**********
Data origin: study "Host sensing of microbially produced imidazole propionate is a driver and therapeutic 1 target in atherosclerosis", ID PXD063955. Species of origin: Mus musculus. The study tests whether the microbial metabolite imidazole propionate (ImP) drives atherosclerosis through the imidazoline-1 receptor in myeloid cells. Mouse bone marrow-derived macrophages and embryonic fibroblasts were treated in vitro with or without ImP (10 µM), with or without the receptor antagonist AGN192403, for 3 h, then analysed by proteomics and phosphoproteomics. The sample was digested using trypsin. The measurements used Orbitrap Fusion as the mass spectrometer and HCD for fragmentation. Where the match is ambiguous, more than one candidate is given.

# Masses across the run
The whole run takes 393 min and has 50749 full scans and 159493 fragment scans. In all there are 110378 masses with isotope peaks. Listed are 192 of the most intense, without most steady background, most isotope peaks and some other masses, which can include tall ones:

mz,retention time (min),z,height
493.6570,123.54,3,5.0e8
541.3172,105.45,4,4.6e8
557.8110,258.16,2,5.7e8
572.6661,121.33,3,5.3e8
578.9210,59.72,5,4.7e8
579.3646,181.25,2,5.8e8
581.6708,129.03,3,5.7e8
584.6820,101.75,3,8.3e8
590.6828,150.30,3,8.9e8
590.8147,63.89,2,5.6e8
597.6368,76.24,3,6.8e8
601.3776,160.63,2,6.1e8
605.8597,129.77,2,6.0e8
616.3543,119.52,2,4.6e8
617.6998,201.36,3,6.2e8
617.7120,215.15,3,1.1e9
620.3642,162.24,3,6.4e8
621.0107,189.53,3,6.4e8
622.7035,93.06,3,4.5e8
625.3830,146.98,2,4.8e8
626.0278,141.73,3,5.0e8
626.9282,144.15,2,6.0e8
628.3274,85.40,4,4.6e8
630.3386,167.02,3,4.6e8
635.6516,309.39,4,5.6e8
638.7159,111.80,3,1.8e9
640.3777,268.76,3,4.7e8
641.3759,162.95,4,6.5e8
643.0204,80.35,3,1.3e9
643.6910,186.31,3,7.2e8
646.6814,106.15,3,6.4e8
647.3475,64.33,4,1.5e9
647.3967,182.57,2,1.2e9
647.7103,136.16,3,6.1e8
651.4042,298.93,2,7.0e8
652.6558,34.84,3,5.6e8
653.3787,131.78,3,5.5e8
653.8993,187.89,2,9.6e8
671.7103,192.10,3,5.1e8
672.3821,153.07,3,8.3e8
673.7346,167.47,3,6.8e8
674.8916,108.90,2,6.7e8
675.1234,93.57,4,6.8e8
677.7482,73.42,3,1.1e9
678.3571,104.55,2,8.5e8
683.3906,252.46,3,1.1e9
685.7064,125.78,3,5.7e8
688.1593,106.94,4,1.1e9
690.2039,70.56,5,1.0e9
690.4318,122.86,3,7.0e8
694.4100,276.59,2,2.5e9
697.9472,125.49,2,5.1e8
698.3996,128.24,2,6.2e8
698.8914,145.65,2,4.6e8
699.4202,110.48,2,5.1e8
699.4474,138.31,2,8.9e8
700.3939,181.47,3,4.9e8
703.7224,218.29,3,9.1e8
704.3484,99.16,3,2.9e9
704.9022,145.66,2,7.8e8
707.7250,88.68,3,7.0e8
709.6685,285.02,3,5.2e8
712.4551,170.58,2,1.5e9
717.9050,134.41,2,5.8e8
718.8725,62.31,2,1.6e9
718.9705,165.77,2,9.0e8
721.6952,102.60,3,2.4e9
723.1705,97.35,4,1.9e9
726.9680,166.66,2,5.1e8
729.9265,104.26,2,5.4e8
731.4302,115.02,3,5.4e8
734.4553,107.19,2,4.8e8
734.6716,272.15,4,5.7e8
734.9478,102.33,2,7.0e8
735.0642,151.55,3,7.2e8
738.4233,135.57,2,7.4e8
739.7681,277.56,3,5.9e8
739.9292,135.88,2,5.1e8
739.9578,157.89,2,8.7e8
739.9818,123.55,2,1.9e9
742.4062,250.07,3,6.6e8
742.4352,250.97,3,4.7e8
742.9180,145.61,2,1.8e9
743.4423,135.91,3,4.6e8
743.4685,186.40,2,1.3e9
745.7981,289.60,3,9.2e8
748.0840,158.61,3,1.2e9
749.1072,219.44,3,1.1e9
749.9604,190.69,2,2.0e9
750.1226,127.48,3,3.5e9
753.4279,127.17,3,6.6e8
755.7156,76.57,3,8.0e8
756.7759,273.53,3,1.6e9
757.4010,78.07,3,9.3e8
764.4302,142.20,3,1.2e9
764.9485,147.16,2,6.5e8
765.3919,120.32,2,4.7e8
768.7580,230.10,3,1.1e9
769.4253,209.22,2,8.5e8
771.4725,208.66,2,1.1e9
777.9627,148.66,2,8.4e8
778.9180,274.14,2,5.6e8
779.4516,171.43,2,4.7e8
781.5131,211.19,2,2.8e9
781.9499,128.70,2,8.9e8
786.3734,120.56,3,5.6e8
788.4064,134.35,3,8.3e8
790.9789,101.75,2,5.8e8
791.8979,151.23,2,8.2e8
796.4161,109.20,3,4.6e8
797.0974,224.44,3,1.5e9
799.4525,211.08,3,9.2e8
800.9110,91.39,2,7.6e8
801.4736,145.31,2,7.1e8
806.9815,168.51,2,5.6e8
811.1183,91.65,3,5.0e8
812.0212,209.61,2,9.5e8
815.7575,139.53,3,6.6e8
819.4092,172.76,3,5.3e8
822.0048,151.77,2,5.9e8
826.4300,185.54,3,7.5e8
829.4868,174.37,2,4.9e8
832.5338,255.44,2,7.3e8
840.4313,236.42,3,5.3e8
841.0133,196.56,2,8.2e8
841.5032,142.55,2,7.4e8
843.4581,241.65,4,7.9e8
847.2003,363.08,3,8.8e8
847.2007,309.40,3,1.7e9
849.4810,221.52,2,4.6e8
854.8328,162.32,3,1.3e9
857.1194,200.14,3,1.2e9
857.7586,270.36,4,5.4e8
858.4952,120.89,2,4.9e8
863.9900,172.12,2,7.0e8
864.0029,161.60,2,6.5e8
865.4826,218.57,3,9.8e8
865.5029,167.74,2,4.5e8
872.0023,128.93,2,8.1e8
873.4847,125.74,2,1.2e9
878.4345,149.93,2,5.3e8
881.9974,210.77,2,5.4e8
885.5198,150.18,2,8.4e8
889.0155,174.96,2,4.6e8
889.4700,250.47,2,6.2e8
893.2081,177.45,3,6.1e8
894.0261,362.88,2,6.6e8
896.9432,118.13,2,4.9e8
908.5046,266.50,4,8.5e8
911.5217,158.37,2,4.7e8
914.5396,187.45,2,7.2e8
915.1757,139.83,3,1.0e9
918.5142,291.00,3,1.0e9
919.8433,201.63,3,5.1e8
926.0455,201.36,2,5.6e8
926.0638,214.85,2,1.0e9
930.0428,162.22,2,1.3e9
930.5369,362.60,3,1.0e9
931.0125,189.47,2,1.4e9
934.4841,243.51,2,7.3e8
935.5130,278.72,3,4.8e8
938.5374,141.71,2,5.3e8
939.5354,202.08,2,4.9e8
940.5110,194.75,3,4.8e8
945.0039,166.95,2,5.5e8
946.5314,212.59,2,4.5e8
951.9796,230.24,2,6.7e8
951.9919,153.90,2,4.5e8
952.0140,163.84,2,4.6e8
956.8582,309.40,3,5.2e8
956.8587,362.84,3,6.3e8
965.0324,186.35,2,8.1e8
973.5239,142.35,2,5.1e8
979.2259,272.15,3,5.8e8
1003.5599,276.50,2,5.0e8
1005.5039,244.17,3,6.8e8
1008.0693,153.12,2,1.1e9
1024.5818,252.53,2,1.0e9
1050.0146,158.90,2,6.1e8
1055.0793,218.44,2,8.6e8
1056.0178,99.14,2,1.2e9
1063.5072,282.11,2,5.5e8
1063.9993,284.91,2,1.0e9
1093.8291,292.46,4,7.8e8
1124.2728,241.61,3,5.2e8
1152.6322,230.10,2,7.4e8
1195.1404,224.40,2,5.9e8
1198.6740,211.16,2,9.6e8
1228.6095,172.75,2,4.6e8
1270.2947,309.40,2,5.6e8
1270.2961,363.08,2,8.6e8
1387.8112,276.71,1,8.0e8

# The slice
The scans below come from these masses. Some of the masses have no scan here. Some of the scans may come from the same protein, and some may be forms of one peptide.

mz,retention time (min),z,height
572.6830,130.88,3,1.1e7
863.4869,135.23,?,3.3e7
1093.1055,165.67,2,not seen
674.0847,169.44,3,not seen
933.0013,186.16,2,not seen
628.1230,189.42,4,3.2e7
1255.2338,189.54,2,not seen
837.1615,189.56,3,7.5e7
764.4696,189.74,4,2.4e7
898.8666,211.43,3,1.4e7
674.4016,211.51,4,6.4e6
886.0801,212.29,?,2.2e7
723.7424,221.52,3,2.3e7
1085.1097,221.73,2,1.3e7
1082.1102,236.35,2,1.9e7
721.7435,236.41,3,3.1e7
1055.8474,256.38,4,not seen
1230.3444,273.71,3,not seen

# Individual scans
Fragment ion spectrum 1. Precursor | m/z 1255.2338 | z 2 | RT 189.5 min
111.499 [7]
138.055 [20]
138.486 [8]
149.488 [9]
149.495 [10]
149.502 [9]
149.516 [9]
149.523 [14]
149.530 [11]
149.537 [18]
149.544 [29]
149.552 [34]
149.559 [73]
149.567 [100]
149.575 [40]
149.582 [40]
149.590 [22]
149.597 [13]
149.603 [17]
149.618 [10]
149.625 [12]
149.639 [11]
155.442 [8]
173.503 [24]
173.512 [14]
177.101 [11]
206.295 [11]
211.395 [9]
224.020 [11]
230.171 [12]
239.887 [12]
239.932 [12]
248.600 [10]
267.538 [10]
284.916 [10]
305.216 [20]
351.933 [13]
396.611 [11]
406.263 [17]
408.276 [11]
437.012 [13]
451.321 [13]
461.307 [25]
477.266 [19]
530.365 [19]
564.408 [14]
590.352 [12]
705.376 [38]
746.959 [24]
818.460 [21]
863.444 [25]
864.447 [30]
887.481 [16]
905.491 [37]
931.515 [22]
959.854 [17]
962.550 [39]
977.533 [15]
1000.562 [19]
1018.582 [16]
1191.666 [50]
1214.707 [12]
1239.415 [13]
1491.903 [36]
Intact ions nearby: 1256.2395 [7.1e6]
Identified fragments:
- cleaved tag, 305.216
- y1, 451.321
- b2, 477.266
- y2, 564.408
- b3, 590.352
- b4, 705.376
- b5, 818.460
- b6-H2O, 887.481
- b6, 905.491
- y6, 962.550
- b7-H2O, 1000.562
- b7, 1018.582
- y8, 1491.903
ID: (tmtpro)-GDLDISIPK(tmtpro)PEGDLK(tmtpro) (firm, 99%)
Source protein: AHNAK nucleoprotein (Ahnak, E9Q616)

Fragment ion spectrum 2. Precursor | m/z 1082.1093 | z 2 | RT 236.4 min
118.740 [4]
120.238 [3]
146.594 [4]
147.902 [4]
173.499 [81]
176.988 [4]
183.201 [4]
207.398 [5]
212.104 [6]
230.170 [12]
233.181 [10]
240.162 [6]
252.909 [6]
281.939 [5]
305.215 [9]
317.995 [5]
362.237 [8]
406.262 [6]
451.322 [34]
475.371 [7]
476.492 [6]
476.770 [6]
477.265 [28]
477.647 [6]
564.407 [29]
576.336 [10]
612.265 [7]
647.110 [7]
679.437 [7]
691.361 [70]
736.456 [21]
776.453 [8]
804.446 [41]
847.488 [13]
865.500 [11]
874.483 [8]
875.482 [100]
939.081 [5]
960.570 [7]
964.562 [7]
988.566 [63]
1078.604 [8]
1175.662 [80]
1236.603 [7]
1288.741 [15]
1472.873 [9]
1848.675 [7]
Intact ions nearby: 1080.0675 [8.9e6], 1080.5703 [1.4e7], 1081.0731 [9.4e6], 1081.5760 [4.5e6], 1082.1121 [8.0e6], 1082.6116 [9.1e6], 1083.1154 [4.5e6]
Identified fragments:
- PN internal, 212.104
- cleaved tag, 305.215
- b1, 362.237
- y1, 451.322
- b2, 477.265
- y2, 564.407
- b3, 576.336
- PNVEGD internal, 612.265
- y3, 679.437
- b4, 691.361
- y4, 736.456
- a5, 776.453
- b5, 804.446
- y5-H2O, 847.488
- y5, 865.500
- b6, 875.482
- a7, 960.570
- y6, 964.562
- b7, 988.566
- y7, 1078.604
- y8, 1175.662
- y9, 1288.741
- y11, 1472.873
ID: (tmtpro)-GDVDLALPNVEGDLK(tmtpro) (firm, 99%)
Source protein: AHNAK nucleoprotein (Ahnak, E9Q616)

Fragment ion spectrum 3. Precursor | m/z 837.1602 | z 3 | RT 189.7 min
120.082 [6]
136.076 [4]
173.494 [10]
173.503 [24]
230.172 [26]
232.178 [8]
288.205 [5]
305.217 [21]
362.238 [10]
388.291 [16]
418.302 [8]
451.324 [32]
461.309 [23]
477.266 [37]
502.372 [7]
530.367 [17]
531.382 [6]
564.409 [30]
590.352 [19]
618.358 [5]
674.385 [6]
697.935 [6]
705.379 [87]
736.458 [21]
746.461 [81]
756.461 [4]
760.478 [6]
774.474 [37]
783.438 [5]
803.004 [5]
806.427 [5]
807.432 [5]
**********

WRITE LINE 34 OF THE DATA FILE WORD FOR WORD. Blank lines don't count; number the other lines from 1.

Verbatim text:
643.6910,186.31,3,7.2e8